Of course, it would take a lot of traveling to earn that many miles just from flying. Suddenly, those credit cards offering bonuses of 50,000 miles, 75,000 miles, or even 100,000 miles just for signing up seemed a lot more valuable. And when you can apply for several credit cards in one day, you can quickly get enough miles to earn a free ticket overseas that would other wise cost $5000 or $10,000 or more! And with so many credit cards out there offering bonuses, you can do this over and over again! It does take some work to find the best credit card deals, to learn how and when to apply for credit cards, and to learn how to use the rewards, but I think it is well worth it. Of course, reading this blog will drastically reduce the amount of work to find this information, because you can learn a lot from the research we’ve already done and the experiences we will share.
Well that’s enough for now. You’ll be hearing from me here in the future, so stay tuned.
This post jumps ahead a bit for all the beginners, but I’d like to go ahead and cover it. The Chase reconsideration line has been thoroughly blogged about in the miles community, but I figured I would share my experiences. All the major credit card companies have reconsideration lines you can call if you ever have a credit card application denied. I recently applied for the Chase Ink Bold Business card which is a charge card. It features a 50,000 Ultimate Rewards bonus for spending $5000 on it in 3 months. The offer on this card has actually just been refreshed on Monday November 28. It still offers the same bonus as before, but now also offers 5X points on certain types of business spending (office supplies, wireless, cable, telecommunications, among others), and 2X on gas and hotel purchases.
Anyway, when you call the business reconsideration line, they will generally ask you for details about your business (it can be a business you’re trying to start), and if you already have a lot of credit with Chase they will either ask (or you can suggest) taking some credit off your other credit lines and reallocating it to opening a new credit card. For example my application for the Ink Bold was deferred (the actually message I got when I applied said something about processing). I had a Chase BA Visa card that I wasn’t really using anymore, so I asked them to take some of the credit line from that and open an Ink Bold account.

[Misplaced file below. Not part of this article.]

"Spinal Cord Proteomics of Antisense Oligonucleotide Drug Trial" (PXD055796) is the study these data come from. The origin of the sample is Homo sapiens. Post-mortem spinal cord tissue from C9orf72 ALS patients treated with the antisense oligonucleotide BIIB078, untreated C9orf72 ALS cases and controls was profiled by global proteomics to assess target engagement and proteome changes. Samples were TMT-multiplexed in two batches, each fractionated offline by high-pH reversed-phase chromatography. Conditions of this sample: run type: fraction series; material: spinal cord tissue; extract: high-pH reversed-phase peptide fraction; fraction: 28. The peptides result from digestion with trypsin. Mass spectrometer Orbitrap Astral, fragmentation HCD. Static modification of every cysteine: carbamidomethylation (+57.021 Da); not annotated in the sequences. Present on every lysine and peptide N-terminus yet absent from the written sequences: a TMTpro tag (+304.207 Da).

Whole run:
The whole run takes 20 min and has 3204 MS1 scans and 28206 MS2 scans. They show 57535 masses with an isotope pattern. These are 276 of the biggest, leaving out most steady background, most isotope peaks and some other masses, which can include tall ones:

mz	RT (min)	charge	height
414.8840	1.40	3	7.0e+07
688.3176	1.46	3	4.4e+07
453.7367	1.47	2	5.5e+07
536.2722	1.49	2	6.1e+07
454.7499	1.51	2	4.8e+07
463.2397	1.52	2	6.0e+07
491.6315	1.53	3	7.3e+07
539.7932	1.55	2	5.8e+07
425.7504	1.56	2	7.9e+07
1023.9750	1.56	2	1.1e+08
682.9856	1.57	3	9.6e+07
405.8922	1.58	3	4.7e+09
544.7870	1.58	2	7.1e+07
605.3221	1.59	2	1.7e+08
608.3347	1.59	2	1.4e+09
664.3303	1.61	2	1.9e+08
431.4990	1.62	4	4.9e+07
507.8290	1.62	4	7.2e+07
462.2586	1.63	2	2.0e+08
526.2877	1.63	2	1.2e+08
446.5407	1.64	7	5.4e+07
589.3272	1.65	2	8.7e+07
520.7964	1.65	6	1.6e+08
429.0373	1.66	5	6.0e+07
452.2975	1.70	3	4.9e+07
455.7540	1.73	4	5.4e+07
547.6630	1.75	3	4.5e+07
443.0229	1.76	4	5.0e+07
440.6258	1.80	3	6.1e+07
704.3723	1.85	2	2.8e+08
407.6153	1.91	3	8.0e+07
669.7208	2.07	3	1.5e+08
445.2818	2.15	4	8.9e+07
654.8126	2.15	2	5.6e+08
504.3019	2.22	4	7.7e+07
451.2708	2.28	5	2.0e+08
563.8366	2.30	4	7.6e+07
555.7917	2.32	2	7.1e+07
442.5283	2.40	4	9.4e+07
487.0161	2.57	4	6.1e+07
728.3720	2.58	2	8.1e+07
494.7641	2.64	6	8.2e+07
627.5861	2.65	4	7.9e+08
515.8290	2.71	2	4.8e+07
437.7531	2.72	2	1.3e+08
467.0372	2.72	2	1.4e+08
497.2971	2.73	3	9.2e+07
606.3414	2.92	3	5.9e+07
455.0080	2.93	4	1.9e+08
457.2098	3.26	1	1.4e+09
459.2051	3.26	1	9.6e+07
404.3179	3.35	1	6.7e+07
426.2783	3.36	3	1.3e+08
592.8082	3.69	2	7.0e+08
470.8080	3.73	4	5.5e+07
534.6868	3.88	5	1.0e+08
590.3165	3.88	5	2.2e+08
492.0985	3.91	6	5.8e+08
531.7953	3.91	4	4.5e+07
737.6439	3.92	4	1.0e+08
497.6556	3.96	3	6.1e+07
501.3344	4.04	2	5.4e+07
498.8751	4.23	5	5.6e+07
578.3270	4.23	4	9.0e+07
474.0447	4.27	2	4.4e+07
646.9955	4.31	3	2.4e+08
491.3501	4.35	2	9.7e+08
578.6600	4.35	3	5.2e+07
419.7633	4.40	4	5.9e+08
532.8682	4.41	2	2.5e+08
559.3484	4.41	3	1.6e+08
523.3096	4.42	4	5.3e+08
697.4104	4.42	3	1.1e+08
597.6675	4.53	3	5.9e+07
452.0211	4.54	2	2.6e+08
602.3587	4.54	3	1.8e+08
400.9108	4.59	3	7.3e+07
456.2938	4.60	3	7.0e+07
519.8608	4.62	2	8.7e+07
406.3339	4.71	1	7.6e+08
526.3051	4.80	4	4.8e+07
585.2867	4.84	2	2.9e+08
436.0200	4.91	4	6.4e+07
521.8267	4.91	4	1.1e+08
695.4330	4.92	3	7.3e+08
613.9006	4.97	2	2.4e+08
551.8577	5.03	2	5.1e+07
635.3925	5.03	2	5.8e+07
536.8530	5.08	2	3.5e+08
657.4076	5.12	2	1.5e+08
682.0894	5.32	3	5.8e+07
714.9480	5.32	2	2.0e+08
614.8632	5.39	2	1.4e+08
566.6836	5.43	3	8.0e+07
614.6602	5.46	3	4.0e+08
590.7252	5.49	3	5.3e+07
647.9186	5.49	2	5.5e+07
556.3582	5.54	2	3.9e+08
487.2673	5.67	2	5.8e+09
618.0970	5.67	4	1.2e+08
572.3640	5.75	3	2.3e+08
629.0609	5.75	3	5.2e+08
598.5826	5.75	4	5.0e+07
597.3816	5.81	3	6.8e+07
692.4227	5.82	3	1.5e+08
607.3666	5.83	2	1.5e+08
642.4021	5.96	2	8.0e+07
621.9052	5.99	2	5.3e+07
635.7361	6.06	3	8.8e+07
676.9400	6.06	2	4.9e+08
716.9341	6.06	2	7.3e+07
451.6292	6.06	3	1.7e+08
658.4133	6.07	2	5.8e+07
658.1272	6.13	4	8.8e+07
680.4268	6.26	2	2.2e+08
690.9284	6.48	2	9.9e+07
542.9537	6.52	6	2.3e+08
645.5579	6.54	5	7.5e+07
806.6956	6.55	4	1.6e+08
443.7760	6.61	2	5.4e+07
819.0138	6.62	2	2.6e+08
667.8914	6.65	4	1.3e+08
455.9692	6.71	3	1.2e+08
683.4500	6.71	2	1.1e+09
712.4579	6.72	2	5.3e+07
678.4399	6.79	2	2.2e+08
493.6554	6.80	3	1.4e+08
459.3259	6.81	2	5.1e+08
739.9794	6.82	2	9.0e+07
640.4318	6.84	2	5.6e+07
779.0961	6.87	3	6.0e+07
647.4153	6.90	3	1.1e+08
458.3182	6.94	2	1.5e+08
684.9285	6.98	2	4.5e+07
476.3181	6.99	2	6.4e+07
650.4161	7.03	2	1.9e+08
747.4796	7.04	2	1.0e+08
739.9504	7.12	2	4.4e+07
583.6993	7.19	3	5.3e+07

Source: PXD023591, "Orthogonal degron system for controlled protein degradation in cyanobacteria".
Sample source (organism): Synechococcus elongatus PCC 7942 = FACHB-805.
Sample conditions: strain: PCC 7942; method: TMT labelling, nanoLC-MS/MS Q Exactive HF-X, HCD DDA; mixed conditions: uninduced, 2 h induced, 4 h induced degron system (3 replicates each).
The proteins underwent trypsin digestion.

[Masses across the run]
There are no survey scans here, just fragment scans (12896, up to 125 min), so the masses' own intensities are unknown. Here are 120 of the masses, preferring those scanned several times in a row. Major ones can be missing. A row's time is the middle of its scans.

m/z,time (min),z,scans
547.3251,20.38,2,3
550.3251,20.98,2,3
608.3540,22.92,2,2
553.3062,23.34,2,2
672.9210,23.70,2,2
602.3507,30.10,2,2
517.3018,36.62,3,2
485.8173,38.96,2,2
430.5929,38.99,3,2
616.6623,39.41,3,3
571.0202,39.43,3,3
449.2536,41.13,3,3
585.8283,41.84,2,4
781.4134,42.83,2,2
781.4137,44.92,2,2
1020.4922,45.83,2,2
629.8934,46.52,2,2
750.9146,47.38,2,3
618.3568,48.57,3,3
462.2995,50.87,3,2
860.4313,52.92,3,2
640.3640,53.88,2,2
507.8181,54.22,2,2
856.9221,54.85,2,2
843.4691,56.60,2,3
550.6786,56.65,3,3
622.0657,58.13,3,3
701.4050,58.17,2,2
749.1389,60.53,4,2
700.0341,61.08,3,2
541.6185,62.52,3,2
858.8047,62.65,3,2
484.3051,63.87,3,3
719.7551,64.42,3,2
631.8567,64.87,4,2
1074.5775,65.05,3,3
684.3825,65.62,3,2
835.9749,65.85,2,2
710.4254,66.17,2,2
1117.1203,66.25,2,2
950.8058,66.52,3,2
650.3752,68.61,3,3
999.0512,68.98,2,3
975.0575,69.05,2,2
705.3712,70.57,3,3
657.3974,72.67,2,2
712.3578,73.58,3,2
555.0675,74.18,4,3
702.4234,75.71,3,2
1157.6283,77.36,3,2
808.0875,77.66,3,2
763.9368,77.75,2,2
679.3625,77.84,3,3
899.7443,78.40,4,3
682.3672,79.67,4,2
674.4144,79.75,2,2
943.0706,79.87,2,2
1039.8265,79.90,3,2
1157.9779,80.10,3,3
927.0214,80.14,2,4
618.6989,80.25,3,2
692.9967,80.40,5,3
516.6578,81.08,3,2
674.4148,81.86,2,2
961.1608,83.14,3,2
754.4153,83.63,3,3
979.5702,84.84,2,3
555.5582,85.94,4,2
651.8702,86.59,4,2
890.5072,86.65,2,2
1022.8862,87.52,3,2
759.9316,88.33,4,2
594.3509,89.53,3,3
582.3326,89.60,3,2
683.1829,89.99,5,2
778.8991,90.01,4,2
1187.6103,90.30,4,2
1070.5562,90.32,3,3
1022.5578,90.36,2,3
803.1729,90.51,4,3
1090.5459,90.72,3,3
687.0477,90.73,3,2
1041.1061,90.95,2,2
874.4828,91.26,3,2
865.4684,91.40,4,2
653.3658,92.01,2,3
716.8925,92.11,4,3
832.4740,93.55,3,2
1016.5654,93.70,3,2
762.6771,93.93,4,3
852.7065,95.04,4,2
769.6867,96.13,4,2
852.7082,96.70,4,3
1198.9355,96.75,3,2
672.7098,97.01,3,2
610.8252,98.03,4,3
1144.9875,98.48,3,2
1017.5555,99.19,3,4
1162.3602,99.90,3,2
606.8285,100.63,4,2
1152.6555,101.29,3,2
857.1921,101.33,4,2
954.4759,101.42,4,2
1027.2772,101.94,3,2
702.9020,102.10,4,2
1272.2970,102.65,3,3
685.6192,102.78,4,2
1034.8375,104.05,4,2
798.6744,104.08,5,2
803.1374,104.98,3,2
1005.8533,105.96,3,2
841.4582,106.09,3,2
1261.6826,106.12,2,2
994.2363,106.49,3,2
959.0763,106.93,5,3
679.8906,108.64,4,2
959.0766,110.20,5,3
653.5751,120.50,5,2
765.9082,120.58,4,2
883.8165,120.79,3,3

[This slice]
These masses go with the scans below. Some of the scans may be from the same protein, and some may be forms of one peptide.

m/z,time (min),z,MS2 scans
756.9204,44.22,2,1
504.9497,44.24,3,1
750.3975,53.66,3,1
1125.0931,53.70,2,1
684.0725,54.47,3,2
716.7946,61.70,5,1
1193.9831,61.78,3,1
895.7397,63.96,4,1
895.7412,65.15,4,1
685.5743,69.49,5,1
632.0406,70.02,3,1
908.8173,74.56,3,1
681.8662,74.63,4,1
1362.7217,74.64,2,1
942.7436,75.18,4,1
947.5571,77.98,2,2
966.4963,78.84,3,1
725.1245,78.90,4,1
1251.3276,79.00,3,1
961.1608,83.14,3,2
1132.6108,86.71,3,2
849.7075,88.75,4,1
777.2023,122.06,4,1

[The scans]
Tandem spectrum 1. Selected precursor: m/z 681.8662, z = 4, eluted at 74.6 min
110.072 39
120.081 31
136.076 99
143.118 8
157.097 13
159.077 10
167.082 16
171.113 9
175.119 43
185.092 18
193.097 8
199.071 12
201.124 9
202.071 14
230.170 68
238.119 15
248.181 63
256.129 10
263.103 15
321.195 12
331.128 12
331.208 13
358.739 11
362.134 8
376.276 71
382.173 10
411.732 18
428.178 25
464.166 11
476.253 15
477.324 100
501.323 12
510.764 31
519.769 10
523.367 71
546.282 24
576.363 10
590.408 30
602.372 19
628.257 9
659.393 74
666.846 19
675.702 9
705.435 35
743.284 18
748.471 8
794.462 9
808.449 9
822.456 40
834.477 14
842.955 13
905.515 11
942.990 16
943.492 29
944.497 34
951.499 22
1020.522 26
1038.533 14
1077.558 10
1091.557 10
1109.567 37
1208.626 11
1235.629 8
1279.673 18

Chase tends to be very flexible with these things so it’s always worth following up with them on your applications. The number for the Chase reconsideration line is below, courtesy of Darius at Million Mile Secrets, who has a very thorough post about the Chase reconsideration line.
Chase Credit Card Reconsideration
- 888–245–0625 connects directly to a personal card credit analyst
- 800–453–9719 connects directly to a business card credit analyst
- 888–609–7805 connects to the application status department
You can find a link for the Chase Ink Bold application as well as other great offers on the Credit Card Offers page
UPDATE: Thanks to Chris for also sharing his experiences in the comments:
“I recently was declined for the Chase Southwest Visa. The rejection letter said that I had two many accounts open with Chase. (I have three other Chase credit cards.) I called the reconsideration line and offered to cancel one of the other cards. The Chase Customer Service rep said she would reopen my application and take a look at it. She asked a few questions about my income, then said she could approve me if we reduced the size of the credit lines on my other cards. I was happy to do that, and I got approved. The whole process was easy and painless.”